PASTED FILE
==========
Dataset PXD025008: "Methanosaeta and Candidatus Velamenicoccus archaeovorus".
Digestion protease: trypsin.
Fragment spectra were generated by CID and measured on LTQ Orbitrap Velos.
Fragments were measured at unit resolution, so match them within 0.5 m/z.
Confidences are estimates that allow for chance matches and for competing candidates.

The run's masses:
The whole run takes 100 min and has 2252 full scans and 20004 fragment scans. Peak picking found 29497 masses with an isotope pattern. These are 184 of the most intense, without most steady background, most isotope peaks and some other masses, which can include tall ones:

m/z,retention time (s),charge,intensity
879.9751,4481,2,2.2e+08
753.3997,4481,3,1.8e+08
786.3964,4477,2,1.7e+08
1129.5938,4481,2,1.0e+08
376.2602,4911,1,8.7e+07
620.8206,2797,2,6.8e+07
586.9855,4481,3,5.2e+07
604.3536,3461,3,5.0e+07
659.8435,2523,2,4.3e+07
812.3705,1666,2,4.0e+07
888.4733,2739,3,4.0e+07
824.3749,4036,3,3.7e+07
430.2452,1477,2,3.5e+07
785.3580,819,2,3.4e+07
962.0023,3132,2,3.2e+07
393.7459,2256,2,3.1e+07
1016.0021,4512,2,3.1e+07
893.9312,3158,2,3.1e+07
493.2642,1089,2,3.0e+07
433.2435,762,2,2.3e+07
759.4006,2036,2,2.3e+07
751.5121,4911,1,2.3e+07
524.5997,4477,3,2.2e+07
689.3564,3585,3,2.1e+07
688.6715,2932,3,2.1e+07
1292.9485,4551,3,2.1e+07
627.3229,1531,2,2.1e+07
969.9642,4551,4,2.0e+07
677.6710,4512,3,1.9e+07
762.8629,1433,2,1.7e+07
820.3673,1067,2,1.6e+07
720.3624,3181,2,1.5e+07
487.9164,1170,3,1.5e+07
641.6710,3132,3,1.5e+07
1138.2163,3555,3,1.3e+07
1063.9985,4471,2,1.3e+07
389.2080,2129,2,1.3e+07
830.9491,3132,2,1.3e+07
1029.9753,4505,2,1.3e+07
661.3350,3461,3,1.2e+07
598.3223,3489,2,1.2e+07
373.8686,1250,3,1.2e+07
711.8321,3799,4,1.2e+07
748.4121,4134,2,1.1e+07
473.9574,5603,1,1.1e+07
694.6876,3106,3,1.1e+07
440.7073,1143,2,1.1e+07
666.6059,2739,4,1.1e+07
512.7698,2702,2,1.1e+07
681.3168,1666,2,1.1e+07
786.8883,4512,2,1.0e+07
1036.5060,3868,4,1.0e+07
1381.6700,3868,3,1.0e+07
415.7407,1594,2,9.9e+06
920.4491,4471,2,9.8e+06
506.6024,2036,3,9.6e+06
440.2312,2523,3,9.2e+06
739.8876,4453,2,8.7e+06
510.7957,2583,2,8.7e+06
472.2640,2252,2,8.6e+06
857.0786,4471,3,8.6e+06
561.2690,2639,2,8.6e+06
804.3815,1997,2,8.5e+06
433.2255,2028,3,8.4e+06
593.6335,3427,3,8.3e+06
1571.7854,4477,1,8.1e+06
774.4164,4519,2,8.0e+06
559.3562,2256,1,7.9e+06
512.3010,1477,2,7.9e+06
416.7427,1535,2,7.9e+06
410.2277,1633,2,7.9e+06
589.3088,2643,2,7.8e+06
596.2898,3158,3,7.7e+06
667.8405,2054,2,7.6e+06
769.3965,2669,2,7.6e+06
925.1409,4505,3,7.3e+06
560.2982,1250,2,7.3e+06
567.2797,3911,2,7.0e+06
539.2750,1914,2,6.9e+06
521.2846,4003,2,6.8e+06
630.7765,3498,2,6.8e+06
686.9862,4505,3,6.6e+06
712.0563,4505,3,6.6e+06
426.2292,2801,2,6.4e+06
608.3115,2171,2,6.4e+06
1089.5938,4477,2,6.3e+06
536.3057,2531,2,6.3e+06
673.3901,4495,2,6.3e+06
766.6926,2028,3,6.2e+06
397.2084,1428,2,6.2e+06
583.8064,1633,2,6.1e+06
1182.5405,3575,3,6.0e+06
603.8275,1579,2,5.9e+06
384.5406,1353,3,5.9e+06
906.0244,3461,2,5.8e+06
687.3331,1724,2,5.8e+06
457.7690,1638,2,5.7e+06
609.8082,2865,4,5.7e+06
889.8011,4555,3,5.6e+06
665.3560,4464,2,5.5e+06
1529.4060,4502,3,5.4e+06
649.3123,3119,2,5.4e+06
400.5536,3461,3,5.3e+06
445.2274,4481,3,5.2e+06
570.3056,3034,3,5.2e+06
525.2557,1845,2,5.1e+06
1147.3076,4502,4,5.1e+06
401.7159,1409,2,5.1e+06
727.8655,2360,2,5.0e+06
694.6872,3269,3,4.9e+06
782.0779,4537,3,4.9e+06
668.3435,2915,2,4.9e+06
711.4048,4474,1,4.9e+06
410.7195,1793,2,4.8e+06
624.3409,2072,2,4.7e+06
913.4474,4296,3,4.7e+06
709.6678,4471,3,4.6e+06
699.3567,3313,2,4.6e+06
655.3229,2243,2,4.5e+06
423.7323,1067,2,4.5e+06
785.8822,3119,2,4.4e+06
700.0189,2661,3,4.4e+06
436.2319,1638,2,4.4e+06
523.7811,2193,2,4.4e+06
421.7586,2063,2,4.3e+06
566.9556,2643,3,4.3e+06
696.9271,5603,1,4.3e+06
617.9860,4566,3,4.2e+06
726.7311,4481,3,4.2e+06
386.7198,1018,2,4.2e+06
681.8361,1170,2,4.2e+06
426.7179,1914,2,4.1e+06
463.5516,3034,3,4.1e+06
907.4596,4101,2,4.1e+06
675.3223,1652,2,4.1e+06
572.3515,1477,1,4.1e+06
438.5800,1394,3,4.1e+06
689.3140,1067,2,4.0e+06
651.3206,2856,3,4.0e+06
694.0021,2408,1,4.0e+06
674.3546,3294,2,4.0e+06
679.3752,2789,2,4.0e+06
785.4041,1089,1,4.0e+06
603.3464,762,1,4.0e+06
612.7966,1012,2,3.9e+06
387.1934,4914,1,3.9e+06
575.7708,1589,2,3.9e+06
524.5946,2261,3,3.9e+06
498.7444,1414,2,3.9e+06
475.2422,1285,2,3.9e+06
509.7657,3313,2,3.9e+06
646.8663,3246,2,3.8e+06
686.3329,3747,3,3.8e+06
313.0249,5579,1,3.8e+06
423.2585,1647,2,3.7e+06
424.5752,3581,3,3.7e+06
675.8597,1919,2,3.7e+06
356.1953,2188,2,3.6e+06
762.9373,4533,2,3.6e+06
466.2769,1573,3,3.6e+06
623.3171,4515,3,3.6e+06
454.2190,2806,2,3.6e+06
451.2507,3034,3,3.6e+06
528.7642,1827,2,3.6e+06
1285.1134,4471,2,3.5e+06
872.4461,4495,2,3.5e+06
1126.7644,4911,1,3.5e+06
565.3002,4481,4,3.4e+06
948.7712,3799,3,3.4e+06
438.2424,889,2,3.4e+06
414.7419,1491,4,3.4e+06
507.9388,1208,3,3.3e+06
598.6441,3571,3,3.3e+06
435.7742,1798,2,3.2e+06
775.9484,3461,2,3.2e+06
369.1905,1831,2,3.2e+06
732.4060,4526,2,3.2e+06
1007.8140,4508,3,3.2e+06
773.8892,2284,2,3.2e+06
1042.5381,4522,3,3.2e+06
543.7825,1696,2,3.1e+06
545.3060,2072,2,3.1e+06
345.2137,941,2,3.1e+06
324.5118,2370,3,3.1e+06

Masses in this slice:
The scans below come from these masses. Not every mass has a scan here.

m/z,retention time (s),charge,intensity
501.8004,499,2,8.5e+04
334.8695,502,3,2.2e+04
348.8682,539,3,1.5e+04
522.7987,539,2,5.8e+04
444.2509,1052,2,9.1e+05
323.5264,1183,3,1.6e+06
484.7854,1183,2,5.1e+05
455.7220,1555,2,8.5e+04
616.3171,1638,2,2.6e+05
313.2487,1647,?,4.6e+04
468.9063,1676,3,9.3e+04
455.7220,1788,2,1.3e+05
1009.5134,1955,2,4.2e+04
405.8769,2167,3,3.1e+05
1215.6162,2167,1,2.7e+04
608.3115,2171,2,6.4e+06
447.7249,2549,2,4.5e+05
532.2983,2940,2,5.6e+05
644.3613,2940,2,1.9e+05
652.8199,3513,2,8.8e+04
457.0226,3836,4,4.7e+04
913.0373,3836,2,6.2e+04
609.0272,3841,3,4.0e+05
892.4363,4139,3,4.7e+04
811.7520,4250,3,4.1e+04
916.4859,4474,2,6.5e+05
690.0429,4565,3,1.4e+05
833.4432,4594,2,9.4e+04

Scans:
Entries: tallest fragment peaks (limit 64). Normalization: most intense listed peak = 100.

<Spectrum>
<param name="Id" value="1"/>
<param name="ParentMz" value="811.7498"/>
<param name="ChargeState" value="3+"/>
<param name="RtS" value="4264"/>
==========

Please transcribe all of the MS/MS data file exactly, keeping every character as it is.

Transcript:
Dataset PXD025008: "Methanosaeta and Candidatus Velamenicoccus archaeovorus".
Digestion protease: trypsin.
Fragment spectra were generated by CID and measured on LTQ Orbitrap Velos.
Fragments were measured at unit resolution, so match them within 0.5 m/z.
Confidences are estimates that allow for chance matches and for competing candidates.

The run's masses:
The whole run takes 100 min and has 2252 full scans and 20004 fragment scans. Peak picking found 29497 masses with an isotope pattern. These are 184 of the most intense, without most steady background, most isotope peaks and some other masses, which can include tall ones:

m/z,retention time (s),charge,intensity
879.9751,4481,2,2.2e+08
753.3997,4481,3,1.8e+08
786.3964,4477,2,1.7e+08
1129.5938,4481,2,1.0e+08
376.2602,4911,1,8.7e+07
620.8206,2797,2,6.8e+07
586.9855,4481,3,5.2e+07
604.3536,3461,3,5.0e+07
659.8435,2523,2,4.3e+07
812.3705,1666,2,4.0e+07
888.4733,2739,3,4.0e+07
824.3749,4036,3,3.7e+07
430.2452,1477,2,3.5e+07
785.3580,819,2,3.4e+07
962.0023,3132,2,3.2e+07
393.7459,2256,2,3.1e+07
1016.0021,4512,2,3.1e+07
893.9312,3158,2,3.1e+07
493.2642,1089,2,3.0e+07
433.2435,762,2,2.3e+07
759.4006,2036,2,2.3e+07
751.5121,4911,1,2.3e+07
524.5997,4477,3,2.2e+07
689.3564,3585,3,2.1e+07
688.6715,2932,3,2.1e+07
1292.9485,4551,3,2.1e+07
627.3229,1531,2,2.1e+07
969.9642,4551,4,2.0e+07
677.6710,4512,3,1.9e+07
762.8629,1433,2,1.7e+07
820.3673,1067,2,1.6e+07
720.3624,3181,2,1.5e+07
487.9164,1170,3,1.5e+07
641.6710,3132,3,1.5e+07
1138.2163,3555,3,1.3e+07
1063.9985,4471,2,1.3e+07
389.2080,2129,2,1.3e+07
830.9491,3132,2,1.3e+07
1029.9753,4505,2,1.3e+07
661.3350,3461,3,1.2e+07
598.3223,3489,2,1.2e+07
373.8686,1250,3,1.2e+07
711.8321,3799,4,1.2e+07
748.4121,4134,2,1.1e+07
473.9574,5603,1,1.1e+07
694.6876,3106,3,1.1e+07
440.7073,1143,2,1.1e+07
666.6059,2739,4,1.1e+07
512.7698,2702,2,1.1e+07
681.3168,1666,2,1.1e+07
786.8883,4512,2,1.0e+07
1036.5060,3868,4,1.0e+07
1381.6700,3868,3,1.0e+07
415.7407,1594,2,9.9e+06
920.4491,4471,2,9.8e+06
506.6024,2036,3,9.6e+06
440.2312,2523,3,9.2e+06
739.8876,4453,2,8.7e+06
510.7957,2583,2,8.7e+06
472.2640,2252,2,8.6e+06
857.0786,4471,3,8.6e+06
561.2690,2639,2,8.6e+06
804.3815,1997,2,8.5e+06
433.2255,2028,3,8.4e+06
593.6335,3427,3,8.3e+06
1571.7854,4477,1,8.1e+06
774.4164,4519,2,8.0e+06
559.3562,2256,1,7.9e+06
512.3010,1477,2,7.9e+06
416.7427,1535,2,7.9e+06
410.2277,1633,2,7.9e+06
589.3088,2643,2,7.8e+06
596.2898,3158,3,7.7e+06
667.8405,2054,2,7.6e+06
769.3965,2669,2,7.6e+06
925.1409,4505,3,7.3e+06
560.2982,1250,2,7.3e+06
567.2797,3911,2,7.0e+06
539.2750,1914,2,6.9e+06
521.2846,4003,2,6.8e+06
630.7765,3498,2,6.8e+06
686.9862,4505,3,6.6e+06
712.0563,4505,3,6.6e+06
426.2292,2801,2,6.4e+06
608.3115,2171,2,6.4e+06
1089.5938,4477,2,6.3e+06
536.3057,2531,2,6.3e+06
673.3901,4495,2,6.3e+06
766.6926,2028,3,6.2e+06
397.2084,1428,2,6.2e+06
583.8064,1633,2,6.1e+06
1182.5405,3575,3,6.0e+06
603.8275,1579,2,5.9e+06
384.5406,1353,3,5.9e+06
906.0244,3461,2,5.8e+06
687.3331,1724,2,5.8e+06
457.7690,1638,2,5.7e+06
609.8082,2865,4,5.7e+06
889.8011,4555,3,5.6e+06
665.3560,4464,2,5.5e+06
1529.4060,4502,3,5.4e+06
649.3123,3119,2,5.4e+06
400.5536,3461,3,5.3e+06
445.2274,4481,3,5.2e+06
570.3056,3034,3,5.2e+06
525.2557,1845,2,5.1e+06
1147.3076,4502,4,5.1e+06
401.7159,1409,2,5.1e+06
727.8655,2360,2,5.0e+06
694.6872,3269,3,4.9e+06
782.0779,4537,3,4.9e+06
668.3435,2915,2,4.9e+06
711.4048,4474,1,4.9e+06
410.7195,1793,2,4.8e+06
624.3409,2072,2,4.7e+06
913.4474,4296,3,4.7e+06
709.6678,4471,3,4.6e+06
699.3567,3313,2,4.6e+06
655.3229,2243,2,4.5e+06
423.7323,1067,2,4.5e+06
785.8822,3119,2,4.4e+06
700.0189,2661,3,4.4e+06
436.2319,1638,2,4.4e+06
523.7811,2193,2,4.4e+06
421.7586,2063,2,4.3e+06
566.9556,2643,3,4.3e+06
696.9271,5603,1,4.3e+06
617.9860,4566,3,4.2e+06
726.7311,4481,3,4.2e+06
386.7198,1018,2,4.2e+06
681.8361,1170,2,4.2e+06
426.7179,1914,2,4.1e+06
463.5516,3034,3,4.1e+06
907.4596,4101,2,4.1e+06
675.3223,1652,2,4.1e+06
572.3515,1477,1,4.1e+06
438.5800,1394,3,4.1e+06
689.3140,1067,2,4.0e+06
651.3206,2856,3,4.0e+06
694.0021,2408,1,4.0e+06
674.3546,3294,2,4.0e+06
679.3752,2789,2,4.0e+06
785.4041,1089,1,4.0e+06
603.3464,762,1,4.0e+06
612.7966,1012,2,3.9e+06
387.1934,4914,1,3.9e+06
575.7708,1589,2,3.9e+06
524.5946,2261,3,3.9e+06
498.7444,1414,2,3.9e+06
475.2422,1285,2,3.9e+06
509.7657,3313,2,3.9e+06
646.8663,3246,2,3.8e+06
686.3329,3747,3,3.8e+06
313.0249,5579,1,3.8e+06
423.2585,1647,2,3.7e+06
424.5752,3581,3,3.7e+06
675.8597,1919,2,3.7e+06
356.1953,2188,2,3.6e+06
762.9373,4533,2,3.6e+06
466.2769,1573,3,3.6e+06
623.3171,4515,3,3.6e+06
454.2190,2806,2,3.6e+06
451.2507,3034,3,3.6e+06
528.7642,1827,2,3.6e+06
1285.1134,4471,2,3.5e+06
872.4461,4495,2,3.5e+06
1126.7644,4911,1,3.5e+06
565.3002,4481,4,3.4e+06
948.7712,3799,3,3.4e+06
438.2424,889,2,3.4e+06
414.7419,1491,4,3.4e+06
507.9388,1208,3,3.3e+06
598.6441,3571,3,3.3e+06
435.7742,1798,2,3.2e+06
775.9484,3461,2,3.2e+06
369.1905,1831,2,3.2e+06
732.4060,4526,2,3.2e+06
1007.8140,4508,3,3.2e+06
773.8892,2284,2,3.2e+06
1042.5381,4522,3,3.2e+06
543.7825,1696,2,3.1e+06
545.3060,2072,2,3.1e+06
345.2137,941,2,3.1e+06
324.5118,2370,3,3.1e+06

Masses in this slice:
The scans below come from these masses. Not every mass has a scan here.

m/z,retention time (s),charge,intensity
501.8004,499,2,8.5e+04
334.8695,502,3,2.2e+04
348.8682,539,3,1.5e+04
522.7987,539,2,5.8e+04
444.2509,1052,2,9.1e+05
323.5264,1183,3,1.6e+06
484.7854,1183,2,5.1e+05
455.7220,1555,2,8.5e+04
616.3171,1638,2,2.6e+05
313.2487,1647,?,4.6e+04
468.9063,1676,3,9.3e+04
455.7220,1788,2,1.3e+05
1009.5134,1955,2,4.2e+04
405.8769,2167,3,3.1e+05
1215.6162,2167,1,2.7e+04
608.3115,2171,2,6.4e+06
447.7249,2549,2,4.5e+05
532.2983,2940,2,5.6e+05
644.3613,2940,2,1.9e+05
652.8199,3513,2,8.8e+04
457.0226,3836,4,4.7e+04
913.0373,3836,2,6.2e+04
609.0272,3841,3,4.0e+05
892.4363,4139,3,4.7e+04
811.7520,4250,3,4.1e+04
916.4859,4474,2,6.5e+05
690.0429,4565,3,1.4e+05
833.4432,4594,2,9.4e+04

Scans:
Entries: tallest fragment peaks (limit 64). Normalization: most intense listed peak = 100.

<Spectrum>
<param name="Id" value="1"/>
<param name="ParentMz" value="811.7498"/>
<param name="ChargeState" value="3+"/>
<param name="RtS" value="4264"/>